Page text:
INSKEEP: Which the people who run the Olympics say is not what they would like. They would like this to be a show of nations coming together, something that's about peace or really not about politics at all, just about sport. But Thomas Bach, the International Olympic Committee president, has had to be asked about the persecution of Uyghurs in China. He's been asked about the decision to hold the games in China at all in this authoritarian country. How does he respond?
MANN: Yeah, he - as you say, he's trying to make this all about sports, saying politics don't mix here. Here's what he had to say.
(SOUNDBITE OF ARCHIVED RECORDING)
THOMAS BACH: If we are taking a political standpoint, then we are putting the games at risk.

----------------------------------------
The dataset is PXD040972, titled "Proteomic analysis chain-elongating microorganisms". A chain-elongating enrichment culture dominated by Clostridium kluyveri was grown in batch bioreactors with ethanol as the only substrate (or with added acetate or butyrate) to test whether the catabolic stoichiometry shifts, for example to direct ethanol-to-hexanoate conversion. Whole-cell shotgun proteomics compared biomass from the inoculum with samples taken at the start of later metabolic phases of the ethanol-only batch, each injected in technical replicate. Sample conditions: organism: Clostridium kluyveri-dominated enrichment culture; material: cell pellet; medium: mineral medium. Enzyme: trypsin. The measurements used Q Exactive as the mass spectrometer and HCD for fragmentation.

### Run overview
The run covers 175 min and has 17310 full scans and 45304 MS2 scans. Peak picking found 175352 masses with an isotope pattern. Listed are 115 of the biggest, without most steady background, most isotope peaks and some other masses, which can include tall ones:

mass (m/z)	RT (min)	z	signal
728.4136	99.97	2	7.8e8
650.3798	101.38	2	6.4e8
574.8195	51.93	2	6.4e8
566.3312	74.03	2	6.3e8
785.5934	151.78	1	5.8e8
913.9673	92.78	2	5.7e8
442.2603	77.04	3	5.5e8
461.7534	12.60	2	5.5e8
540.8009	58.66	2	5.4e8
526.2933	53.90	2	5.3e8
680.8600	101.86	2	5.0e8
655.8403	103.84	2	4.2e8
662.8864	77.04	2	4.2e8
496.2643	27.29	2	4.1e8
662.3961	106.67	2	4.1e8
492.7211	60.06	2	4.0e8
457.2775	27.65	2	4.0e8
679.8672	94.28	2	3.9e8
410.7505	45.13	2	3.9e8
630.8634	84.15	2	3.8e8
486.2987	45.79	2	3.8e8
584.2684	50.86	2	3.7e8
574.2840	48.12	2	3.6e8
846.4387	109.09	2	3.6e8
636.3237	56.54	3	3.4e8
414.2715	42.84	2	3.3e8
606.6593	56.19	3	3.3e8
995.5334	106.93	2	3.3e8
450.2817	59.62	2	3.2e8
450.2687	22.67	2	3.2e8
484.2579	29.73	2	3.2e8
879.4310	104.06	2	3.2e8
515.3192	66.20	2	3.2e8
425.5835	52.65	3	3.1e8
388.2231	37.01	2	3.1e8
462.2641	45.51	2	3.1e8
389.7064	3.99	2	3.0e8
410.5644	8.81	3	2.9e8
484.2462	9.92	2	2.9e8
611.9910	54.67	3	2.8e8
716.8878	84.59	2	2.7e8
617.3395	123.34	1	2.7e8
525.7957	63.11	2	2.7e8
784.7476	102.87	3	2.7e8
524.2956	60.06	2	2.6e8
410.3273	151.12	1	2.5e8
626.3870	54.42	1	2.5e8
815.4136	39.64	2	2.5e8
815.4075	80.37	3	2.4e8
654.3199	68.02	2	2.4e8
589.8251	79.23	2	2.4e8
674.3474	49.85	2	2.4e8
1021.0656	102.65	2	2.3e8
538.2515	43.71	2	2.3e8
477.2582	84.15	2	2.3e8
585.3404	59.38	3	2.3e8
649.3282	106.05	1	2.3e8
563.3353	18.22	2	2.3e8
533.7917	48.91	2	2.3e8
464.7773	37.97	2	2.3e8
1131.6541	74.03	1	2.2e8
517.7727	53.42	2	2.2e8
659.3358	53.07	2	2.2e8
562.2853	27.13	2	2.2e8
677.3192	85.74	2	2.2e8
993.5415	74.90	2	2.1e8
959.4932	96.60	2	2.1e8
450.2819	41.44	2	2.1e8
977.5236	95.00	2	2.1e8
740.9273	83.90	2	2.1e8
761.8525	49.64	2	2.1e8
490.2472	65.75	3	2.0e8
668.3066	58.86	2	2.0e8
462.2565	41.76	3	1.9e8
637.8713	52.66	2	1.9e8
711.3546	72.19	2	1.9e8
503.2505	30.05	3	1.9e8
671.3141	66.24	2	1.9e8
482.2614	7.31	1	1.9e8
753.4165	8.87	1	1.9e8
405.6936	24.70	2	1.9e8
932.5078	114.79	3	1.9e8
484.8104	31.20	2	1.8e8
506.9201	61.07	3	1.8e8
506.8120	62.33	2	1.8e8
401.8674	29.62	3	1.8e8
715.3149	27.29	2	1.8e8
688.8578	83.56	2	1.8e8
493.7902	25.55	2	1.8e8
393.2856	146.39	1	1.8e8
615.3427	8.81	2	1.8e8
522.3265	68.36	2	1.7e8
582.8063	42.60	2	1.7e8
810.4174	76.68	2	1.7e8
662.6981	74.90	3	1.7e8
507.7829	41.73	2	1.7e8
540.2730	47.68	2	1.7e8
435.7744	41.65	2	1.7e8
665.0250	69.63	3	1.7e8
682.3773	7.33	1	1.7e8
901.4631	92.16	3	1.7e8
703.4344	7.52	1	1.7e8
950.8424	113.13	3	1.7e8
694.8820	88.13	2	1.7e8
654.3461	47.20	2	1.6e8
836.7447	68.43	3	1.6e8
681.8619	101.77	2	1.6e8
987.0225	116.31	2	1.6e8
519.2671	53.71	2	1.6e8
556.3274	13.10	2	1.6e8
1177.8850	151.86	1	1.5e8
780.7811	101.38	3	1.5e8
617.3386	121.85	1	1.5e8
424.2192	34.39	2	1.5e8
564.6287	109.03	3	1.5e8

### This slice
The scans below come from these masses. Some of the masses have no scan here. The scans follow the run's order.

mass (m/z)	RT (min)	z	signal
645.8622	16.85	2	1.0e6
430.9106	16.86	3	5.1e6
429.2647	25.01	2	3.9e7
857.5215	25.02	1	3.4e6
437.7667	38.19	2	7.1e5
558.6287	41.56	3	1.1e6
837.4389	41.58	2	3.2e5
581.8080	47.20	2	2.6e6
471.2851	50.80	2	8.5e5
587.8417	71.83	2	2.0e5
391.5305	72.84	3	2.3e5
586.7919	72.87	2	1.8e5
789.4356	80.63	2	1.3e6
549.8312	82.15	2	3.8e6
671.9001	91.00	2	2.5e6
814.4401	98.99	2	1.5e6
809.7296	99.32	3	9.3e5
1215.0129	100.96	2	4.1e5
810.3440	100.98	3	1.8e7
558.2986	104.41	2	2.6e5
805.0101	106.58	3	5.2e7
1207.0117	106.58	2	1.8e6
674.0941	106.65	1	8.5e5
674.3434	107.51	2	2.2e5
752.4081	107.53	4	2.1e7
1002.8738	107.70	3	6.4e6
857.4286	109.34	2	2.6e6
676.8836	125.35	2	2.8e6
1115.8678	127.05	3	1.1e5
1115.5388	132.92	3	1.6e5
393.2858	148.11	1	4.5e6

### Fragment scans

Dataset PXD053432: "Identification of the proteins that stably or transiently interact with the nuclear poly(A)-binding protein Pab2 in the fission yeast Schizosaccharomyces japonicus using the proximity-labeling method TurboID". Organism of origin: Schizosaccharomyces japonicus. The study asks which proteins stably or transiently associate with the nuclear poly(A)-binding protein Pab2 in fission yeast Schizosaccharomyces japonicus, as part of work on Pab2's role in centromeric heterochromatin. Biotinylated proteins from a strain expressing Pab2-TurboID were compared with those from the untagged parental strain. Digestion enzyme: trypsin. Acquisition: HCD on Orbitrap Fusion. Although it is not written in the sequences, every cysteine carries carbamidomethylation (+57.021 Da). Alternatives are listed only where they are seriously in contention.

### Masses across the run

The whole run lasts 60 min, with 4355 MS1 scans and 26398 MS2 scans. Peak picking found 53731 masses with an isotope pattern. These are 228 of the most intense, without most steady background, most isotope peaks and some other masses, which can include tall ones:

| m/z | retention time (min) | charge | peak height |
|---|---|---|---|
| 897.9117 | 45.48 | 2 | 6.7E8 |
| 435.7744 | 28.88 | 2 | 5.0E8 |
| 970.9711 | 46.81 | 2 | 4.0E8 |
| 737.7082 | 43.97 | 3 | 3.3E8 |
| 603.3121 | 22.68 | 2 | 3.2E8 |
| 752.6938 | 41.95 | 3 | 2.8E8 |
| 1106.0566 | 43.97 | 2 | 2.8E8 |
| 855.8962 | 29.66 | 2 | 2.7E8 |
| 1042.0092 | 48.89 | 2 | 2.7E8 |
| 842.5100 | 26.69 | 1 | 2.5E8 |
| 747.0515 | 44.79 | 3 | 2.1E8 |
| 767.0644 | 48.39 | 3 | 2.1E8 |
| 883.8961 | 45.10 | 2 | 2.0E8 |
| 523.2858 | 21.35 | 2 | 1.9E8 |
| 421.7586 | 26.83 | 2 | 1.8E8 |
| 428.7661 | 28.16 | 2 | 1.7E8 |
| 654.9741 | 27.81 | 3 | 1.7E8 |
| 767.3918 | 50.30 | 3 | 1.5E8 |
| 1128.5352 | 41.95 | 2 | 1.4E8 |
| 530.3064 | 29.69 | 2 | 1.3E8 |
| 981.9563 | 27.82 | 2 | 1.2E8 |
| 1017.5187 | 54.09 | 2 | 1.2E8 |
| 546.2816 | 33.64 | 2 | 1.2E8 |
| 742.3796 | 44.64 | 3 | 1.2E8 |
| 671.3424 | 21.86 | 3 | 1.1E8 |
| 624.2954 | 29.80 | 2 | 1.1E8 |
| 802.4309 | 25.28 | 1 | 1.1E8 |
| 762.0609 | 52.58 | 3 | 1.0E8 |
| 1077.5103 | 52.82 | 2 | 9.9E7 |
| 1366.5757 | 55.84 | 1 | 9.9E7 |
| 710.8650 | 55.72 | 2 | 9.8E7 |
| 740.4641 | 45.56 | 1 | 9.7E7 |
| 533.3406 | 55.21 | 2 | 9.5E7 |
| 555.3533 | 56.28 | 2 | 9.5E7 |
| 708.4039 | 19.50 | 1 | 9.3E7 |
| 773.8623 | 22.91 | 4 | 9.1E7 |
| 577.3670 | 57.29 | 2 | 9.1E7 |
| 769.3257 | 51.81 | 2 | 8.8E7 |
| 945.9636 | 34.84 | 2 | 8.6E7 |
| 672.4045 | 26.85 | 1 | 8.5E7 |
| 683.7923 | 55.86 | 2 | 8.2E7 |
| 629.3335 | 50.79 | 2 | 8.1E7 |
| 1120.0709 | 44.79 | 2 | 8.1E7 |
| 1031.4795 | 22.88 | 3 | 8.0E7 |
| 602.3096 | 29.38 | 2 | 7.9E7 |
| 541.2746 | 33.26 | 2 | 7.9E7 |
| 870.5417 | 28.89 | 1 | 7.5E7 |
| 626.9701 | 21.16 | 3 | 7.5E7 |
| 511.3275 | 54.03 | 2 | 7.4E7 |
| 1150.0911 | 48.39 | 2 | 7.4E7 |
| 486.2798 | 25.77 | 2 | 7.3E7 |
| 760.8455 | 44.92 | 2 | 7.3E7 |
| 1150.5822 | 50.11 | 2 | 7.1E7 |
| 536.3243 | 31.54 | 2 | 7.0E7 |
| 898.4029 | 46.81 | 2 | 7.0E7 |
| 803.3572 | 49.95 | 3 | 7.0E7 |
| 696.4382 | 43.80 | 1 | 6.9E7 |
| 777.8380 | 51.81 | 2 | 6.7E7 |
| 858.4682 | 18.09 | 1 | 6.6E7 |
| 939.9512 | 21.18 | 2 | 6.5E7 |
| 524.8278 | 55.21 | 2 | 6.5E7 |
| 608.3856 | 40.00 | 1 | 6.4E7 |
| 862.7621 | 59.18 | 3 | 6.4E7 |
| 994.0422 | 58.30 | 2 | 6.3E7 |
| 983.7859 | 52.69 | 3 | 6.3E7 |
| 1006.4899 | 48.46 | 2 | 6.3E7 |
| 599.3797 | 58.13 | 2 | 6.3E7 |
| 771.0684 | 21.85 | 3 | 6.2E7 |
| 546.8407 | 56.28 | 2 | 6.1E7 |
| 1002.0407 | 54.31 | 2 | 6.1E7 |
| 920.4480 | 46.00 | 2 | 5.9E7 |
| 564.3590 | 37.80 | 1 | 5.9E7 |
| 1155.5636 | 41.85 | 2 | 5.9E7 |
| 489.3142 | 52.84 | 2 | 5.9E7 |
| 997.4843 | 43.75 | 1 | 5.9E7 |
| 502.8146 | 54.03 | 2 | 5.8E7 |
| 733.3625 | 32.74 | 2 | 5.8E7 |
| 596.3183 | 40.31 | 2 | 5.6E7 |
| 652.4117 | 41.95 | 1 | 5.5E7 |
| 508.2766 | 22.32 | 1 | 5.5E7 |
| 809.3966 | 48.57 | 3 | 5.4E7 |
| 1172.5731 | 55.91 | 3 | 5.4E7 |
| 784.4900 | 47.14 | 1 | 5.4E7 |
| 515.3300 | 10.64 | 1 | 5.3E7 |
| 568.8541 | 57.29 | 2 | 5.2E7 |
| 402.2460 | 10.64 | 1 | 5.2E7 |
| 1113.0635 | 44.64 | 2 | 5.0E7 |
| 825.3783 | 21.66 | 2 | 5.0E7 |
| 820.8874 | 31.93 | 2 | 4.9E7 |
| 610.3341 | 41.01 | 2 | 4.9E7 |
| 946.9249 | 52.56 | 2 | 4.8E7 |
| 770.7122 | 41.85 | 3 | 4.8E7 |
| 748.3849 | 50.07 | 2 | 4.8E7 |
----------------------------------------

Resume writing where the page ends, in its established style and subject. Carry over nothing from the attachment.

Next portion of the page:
MANN: But of course, Steve, with Putin in the stands tonight with President Xi, the optics are just unavoidable. These two authoritarian leaders will be front and center as these Winter Games get started.
INSKEEP: What do you hear from the athletes about all of this?
MANN: Well, you know, again and again, athletes from the U.S. say they're trying to pivot from all that - from the pandemic, from the politics - and just trying to enjoy this moment. Here's Maggie Voisin. She's a freestyle skier from Whitefish, Mont.
MAGGIE VOISIN: I'm really pleasantly surprised with just how much we've been able to do and how much we've been able to interact with other countries. It's really just been such a wonderful experience. And we're fired up to get this show going.
MANN: So for a lot of these athletes, Steve, you know, the next couple of weeks, they're going to be a once-in-a-lifetime experience. This is competition they've been training for, in many cases, their whole lives.
INSKEEP: Brian, good to hear from you. Enjoy the games.